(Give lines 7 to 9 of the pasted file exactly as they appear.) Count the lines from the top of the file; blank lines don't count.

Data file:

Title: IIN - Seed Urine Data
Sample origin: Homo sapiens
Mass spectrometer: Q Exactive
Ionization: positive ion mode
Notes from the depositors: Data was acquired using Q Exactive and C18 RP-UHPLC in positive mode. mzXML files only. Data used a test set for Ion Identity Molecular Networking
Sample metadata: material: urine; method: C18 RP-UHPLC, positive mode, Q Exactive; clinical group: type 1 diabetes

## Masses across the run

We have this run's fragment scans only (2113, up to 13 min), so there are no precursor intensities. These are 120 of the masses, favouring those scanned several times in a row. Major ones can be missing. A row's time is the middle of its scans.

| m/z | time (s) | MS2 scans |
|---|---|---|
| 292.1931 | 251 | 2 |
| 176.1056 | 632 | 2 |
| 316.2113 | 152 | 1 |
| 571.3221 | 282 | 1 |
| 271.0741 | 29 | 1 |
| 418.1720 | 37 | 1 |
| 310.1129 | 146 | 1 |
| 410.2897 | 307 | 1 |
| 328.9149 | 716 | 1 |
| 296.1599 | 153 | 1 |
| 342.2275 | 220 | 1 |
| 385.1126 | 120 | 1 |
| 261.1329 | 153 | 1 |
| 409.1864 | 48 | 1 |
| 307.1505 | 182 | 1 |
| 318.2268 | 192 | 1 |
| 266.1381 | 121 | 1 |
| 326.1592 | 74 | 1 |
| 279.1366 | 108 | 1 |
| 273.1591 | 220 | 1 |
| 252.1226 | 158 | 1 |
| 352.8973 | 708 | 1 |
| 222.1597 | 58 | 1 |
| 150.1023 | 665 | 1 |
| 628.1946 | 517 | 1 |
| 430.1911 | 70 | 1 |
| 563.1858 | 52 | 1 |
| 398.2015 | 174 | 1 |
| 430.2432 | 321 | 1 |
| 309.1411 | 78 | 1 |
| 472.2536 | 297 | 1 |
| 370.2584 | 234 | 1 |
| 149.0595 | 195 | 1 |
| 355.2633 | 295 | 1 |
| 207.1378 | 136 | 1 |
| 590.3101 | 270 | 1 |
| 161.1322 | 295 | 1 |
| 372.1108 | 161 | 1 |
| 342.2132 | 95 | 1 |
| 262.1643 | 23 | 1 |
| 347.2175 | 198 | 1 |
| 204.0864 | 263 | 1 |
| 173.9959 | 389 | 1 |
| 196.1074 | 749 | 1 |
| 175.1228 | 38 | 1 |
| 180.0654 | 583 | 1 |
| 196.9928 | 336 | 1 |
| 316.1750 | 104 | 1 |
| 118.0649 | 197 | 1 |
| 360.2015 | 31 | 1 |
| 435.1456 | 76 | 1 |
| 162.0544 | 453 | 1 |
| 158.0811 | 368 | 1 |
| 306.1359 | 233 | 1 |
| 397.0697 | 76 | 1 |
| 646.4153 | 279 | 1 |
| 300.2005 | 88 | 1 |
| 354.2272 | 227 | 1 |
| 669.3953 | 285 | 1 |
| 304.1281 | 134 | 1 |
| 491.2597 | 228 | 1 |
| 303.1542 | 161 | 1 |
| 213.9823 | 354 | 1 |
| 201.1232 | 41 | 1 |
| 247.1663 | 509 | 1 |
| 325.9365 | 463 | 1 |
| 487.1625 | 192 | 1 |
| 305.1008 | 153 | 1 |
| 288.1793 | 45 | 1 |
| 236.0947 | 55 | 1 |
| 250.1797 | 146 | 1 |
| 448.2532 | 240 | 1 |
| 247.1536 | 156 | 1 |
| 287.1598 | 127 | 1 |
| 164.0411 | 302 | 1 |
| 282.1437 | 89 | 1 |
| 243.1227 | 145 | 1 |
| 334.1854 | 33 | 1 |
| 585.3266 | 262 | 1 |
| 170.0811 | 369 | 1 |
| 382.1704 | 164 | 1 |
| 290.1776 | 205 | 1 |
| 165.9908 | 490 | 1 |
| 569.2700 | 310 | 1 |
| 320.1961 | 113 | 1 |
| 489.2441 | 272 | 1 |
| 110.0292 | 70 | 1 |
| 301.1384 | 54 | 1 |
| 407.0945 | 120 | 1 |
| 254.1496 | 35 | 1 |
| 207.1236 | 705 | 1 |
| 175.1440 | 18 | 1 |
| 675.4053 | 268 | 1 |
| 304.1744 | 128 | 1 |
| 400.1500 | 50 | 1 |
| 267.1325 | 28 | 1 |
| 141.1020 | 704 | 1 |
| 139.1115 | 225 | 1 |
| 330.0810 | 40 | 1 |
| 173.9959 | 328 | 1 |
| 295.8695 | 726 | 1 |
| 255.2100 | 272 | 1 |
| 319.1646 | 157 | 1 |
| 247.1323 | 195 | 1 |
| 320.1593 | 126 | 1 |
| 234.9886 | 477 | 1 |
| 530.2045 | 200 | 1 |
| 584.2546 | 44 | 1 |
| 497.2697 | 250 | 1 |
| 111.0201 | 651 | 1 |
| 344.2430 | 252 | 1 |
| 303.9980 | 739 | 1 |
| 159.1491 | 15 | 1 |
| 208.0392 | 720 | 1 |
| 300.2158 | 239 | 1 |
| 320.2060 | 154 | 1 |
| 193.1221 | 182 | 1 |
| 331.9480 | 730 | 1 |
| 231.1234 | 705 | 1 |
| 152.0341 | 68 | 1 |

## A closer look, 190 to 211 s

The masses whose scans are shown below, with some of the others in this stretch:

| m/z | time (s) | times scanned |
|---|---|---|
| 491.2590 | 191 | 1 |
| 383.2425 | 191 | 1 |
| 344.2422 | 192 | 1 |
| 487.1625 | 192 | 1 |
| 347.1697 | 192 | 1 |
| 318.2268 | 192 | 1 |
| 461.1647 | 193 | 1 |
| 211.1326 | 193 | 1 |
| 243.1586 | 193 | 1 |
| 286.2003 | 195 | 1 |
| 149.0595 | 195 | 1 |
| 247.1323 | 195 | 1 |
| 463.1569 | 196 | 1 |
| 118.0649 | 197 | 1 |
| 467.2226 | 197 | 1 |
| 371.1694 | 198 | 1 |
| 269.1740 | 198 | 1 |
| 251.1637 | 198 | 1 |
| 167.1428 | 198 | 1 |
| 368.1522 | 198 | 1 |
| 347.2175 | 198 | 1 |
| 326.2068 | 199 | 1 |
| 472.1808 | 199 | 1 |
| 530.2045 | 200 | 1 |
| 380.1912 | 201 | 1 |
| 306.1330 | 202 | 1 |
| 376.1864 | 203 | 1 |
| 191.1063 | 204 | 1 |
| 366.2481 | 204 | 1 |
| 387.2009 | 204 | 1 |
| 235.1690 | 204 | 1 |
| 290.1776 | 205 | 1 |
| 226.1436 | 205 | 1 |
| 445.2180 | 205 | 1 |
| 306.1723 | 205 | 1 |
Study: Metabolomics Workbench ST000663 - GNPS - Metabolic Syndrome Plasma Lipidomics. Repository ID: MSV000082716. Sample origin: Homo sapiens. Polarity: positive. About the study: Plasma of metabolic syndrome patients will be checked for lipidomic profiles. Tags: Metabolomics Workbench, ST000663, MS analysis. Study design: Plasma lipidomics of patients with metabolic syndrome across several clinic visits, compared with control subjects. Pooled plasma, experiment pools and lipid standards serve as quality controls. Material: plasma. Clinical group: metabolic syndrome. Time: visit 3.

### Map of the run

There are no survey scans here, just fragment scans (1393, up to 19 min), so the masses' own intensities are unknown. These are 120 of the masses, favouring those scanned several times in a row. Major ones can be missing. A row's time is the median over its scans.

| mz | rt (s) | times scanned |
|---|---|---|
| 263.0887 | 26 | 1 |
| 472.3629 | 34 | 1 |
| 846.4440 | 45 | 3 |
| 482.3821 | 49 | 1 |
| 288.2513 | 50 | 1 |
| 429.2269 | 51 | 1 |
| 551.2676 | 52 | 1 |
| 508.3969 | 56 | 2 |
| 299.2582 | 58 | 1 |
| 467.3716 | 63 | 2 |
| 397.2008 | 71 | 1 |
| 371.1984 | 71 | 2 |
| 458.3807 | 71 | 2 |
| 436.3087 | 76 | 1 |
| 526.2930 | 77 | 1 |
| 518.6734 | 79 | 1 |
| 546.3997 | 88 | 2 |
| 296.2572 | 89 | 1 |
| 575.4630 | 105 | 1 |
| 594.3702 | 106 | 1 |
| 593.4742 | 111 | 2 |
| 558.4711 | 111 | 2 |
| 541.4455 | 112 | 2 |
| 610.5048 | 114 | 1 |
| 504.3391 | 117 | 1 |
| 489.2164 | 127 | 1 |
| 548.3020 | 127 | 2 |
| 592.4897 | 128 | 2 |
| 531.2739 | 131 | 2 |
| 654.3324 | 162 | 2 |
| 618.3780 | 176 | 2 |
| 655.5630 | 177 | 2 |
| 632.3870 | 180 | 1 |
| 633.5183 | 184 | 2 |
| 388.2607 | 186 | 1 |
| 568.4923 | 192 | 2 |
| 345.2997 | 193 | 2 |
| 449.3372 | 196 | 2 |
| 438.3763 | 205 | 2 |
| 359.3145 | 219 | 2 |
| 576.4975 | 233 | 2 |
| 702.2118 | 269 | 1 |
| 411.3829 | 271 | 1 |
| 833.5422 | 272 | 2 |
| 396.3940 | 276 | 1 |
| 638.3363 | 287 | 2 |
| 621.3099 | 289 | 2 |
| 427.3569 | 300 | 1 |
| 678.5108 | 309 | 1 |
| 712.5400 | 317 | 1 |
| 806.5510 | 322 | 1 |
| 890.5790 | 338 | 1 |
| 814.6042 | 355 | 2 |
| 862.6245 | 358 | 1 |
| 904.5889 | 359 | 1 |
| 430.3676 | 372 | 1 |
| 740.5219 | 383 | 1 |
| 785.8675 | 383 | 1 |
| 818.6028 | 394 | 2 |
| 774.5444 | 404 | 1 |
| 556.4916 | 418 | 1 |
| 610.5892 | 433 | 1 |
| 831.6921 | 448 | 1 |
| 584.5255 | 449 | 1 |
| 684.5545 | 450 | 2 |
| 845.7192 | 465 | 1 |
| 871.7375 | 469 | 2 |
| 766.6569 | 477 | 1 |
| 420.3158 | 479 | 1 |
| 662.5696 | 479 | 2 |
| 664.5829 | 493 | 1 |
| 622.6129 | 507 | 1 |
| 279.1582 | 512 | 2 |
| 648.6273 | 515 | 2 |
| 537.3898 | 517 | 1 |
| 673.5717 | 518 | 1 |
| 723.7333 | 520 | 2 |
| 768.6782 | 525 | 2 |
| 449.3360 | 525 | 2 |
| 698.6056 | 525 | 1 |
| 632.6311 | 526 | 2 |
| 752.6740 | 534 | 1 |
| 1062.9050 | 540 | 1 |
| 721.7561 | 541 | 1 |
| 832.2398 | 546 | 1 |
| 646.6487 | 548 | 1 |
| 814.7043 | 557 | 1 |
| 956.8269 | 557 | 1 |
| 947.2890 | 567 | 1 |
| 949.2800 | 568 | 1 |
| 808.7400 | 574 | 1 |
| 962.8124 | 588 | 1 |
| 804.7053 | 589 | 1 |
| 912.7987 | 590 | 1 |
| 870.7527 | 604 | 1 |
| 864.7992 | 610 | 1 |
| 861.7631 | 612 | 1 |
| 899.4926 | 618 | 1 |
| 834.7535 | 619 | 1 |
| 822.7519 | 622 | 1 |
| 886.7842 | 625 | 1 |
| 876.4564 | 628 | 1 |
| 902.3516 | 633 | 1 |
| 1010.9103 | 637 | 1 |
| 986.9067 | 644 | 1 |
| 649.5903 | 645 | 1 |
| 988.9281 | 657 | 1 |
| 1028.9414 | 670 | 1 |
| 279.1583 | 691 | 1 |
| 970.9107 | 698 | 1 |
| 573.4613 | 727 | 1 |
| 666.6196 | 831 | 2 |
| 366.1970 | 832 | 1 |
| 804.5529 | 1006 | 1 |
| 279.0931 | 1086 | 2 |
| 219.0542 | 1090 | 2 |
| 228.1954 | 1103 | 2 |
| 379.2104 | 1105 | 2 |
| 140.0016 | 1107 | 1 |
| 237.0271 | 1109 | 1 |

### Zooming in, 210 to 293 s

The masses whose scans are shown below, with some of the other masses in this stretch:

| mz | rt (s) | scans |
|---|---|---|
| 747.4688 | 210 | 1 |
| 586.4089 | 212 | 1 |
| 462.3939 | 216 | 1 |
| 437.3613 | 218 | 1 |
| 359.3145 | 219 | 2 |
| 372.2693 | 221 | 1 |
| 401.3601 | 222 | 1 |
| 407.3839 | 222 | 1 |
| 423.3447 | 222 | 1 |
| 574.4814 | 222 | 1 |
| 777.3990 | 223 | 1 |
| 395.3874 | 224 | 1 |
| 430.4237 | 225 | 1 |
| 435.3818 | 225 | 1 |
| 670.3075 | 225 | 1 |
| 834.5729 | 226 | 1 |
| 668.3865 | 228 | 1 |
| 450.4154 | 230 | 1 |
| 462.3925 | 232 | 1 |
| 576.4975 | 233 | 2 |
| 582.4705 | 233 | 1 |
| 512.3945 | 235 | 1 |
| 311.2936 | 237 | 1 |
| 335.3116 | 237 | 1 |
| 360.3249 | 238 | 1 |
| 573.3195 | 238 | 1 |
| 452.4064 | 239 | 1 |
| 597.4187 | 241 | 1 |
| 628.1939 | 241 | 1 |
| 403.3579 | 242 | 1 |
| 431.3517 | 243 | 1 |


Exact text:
## Masses across the run

We have this run's fragment scans only (2113, up to 13 min), so there are no precursor intensities. These are 120 of the masses, favouring those scanned several times in a row. Major ones can be missing. A row's time is the middle of its scans.

| m/z | time (s) | MS2 scans |